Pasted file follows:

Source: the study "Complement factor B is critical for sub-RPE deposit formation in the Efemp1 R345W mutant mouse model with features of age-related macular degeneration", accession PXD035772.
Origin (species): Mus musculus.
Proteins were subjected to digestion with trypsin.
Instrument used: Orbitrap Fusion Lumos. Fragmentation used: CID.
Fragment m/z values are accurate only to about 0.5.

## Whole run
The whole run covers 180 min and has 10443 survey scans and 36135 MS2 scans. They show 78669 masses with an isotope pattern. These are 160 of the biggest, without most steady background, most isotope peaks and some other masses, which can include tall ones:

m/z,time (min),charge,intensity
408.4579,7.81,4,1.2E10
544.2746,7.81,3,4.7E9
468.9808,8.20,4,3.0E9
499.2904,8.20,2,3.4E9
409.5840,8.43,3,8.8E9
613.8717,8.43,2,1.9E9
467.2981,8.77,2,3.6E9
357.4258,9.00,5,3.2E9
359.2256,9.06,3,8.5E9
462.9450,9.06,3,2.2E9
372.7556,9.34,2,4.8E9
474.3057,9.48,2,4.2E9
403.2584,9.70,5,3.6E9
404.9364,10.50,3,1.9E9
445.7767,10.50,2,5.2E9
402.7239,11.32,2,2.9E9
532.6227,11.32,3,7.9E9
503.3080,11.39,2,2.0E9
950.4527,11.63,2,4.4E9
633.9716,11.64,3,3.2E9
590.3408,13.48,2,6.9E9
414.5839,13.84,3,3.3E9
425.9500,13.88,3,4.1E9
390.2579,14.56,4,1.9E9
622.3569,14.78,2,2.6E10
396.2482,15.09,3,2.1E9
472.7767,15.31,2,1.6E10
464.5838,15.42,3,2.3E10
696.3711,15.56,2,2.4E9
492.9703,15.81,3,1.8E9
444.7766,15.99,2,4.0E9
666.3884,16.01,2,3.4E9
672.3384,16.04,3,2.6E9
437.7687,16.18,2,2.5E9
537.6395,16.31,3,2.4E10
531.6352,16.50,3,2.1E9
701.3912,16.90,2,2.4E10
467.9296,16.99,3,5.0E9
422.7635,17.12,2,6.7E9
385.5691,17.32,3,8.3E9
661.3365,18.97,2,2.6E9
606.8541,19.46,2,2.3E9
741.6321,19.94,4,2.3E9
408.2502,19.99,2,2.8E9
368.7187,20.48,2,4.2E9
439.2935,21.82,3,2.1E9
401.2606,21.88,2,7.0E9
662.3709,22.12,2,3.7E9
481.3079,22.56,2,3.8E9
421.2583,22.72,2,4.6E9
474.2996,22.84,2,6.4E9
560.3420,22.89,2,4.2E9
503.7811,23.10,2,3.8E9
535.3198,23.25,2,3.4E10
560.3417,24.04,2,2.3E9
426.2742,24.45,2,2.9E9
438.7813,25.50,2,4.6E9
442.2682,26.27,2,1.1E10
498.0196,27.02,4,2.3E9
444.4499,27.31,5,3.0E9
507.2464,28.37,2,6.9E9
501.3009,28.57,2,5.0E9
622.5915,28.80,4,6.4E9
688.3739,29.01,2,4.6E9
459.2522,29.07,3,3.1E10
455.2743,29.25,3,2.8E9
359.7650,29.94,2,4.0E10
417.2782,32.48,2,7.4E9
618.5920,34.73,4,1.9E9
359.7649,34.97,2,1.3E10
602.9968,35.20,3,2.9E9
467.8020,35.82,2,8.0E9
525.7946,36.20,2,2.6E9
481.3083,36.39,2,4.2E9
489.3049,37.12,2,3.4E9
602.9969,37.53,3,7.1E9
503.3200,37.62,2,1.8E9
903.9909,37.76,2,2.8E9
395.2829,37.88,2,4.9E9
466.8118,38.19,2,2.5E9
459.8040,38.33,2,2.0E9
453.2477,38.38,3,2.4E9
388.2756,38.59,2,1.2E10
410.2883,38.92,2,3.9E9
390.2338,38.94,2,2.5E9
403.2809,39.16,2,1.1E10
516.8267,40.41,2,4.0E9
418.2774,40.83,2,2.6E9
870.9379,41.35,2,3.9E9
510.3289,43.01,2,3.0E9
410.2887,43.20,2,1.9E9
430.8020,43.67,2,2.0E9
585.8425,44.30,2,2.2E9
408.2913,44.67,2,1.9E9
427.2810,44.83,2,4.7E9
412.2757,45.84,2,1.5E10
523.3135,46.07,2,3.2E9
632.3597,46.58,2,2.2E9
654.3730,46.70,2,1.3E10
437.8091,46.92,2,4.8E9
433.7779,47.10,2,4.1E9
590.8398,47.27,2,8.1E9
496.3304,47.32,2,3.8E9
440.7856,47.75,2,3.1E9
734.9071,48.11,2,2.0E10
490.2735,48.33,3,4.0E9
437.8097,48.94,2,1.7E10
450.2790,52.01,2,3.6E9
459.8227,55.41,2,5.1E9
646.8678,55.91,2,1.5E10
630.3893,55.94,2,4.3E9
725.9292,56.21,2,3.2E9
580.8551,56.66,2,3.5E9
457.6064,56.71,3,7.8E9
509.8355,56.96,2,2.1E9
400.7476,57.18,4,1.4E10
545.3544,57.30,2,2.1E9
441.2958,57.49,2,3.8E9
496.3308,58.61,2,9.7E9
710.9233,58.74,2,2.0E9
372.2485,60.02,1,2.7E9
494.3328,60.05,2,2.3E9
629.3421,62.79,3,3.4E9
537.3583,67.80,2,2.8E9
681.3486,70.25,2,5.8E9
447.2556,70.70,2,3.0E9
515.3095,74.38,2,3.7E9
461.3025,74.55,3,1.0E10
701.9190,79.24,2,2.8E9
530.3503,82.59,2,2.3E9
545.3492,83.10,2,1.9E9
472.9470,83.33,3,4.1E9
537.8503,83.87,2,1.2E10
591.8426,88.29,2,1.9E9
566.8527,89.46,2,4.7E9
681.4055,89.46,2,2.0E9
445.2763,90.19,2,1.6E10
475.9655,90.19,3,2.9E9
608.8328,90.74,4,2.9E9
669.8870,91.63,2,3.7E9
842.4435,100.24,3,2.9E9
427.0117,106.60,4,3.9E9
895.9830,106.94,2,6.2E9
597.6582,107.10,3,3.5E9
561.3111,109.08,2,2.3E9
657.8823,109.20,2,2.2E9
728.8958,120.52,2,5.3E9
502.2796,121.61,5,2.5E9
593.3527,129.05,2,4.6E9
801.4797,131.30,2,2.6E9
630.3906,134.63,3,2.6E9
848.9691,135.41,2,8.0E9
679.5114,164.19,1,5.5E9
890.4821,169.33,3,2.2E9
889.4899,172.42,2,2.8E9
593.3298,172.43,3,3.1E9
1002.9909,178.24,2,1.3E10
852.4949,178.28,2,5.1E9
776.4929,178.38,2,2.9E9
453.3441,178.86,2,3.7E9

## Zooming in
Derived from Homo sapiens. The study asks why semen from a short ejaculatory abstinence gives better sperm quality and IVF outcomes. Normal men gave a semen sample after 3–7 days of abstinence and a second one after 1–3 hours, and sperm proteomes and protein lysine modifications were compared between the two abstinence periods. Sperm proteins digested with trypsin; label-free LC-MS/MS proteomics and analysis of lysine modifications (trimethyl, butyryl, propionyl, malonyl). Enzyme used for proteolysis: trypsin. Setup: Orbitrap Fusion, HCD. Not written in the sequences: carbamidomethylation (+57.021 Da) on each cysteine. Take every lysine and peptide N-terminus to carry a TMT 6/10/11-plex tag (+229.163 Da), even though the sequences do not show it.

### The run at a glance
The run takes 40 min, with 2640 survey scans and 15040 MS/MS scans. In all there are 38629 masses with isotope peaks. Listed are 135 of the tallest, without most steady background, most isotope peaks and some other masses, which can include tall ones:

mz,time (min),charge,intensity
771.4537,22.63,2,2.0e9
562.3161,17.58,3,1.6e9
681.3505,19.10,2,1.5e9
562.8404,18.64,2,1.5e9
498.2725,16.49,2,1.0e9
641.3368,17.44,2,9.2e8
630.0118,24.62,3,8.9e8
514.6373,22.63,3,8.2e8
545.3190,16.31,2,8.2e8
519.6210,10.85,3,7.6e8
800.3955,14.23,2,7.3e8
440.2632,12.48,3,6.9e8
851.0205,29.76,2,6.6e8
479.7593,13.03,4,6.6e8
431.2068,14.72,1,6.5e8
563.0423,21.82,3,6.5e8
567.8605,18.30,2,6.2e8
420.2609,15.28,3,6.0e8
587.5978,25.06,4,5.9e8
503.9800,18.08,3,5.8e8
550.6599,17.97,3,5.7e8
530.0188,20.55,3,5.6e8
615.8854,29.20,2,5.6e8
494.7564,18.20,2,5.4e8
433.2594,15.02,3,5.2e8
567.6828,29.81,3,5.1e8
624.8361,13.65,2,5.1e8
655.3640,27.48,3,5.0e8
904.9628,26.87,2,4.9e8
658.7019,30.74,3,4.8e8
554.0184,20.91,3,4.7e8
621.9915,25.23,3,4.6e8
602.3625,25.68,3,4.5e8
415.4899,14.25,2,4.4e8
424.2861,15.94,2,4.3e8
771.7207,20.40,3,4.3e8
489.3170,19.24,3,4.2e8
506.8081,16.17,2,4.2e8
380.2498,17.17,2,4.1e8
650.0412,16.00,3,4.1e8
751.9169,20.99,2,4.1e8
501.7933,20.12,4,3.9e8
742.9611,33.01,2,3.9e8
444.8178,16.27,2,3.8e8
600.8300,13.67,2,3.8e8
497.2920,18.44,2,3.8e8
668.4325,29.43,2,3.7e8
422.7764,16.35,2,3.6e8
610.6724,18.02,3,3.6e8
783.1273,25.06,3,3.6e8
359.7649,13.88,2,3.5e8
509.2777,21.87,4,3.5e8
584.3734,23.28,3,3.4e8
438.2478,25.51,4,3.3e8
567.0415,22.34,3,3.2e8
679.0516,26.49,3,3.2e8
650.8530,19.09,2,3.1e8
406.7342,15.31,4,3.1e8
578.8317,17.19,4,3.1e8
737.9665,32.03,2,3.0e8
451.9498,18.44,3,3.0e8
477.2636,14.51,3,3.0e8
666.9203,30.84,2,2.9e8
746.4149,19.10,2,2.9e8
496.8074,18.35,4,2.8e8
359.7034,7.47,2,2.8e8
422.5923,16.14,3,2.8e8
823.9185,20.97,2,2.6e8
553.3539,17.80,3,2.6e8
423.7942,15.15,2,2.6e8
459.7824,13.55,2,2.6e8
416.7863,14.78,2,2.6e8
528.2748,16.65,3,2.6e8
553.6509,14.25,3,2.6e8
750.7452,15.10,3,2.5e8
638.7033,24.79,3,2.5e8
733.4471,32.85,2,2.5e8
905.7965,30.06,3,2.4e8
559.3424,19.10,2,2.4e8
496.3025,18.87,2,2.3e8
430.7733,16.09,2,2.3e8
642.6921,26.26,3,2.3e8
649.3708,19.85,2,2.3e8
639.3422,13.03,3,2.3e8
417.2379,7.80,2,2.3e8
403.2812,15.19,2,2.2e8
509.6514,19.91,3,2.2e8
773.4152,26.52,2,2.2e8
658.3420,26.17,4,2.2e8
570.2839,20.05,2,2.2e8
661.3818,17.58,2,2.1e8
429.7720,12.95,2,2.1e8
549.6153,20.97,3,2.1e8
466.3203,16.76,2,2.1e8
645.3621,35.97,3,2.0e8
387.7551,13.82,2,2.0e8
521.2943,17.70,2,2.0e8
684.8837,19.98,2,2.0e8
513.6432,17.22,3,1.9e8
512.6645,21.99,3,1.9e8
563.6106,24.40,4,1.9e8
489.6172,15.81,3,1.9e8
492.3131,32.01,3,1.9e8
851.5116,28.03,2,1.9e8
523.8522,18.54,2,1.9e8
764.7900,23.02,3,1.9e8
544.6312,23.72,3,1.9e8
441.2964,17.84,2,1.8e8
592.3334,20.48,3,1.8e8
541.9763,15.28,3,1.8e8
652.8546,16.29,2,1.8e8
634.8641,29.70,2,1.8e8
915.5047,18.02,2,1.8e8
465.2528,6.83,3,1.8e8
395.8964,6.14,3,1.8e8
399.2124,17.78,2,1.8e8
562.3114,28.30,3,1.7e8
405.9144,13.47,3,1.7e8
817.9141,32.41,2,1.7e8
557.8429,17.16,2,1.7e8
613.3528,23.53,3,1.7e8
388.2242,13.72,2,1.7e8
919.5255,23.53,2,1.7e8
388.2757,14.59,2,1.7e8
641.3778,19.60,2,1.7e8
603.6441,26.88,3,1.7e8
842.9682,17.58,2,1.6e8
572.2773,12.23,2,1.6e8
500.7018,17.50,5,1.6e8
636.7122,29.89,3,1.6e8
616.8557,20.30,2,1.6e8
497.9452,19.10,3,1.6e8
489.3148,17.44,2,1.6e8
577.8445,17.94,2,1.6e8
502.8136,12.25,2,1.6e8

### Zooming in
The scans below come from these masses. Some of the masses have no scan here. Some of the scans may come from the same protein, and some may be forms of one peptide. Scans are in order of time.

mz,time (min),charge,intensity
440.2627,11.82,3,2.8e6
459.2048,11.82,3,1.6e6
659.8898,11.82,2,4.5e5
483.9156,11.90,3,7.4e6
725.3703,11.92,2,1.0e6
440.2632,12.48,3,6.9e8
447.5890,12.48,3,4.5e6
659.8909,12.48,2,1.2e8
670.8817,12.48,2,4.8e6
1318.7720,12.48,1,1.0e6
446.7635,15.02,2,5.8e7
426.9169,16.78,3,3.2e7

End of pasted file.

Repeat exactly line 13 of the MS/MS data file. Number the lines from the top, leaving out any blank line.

409.5840,8.43,3,8.8E9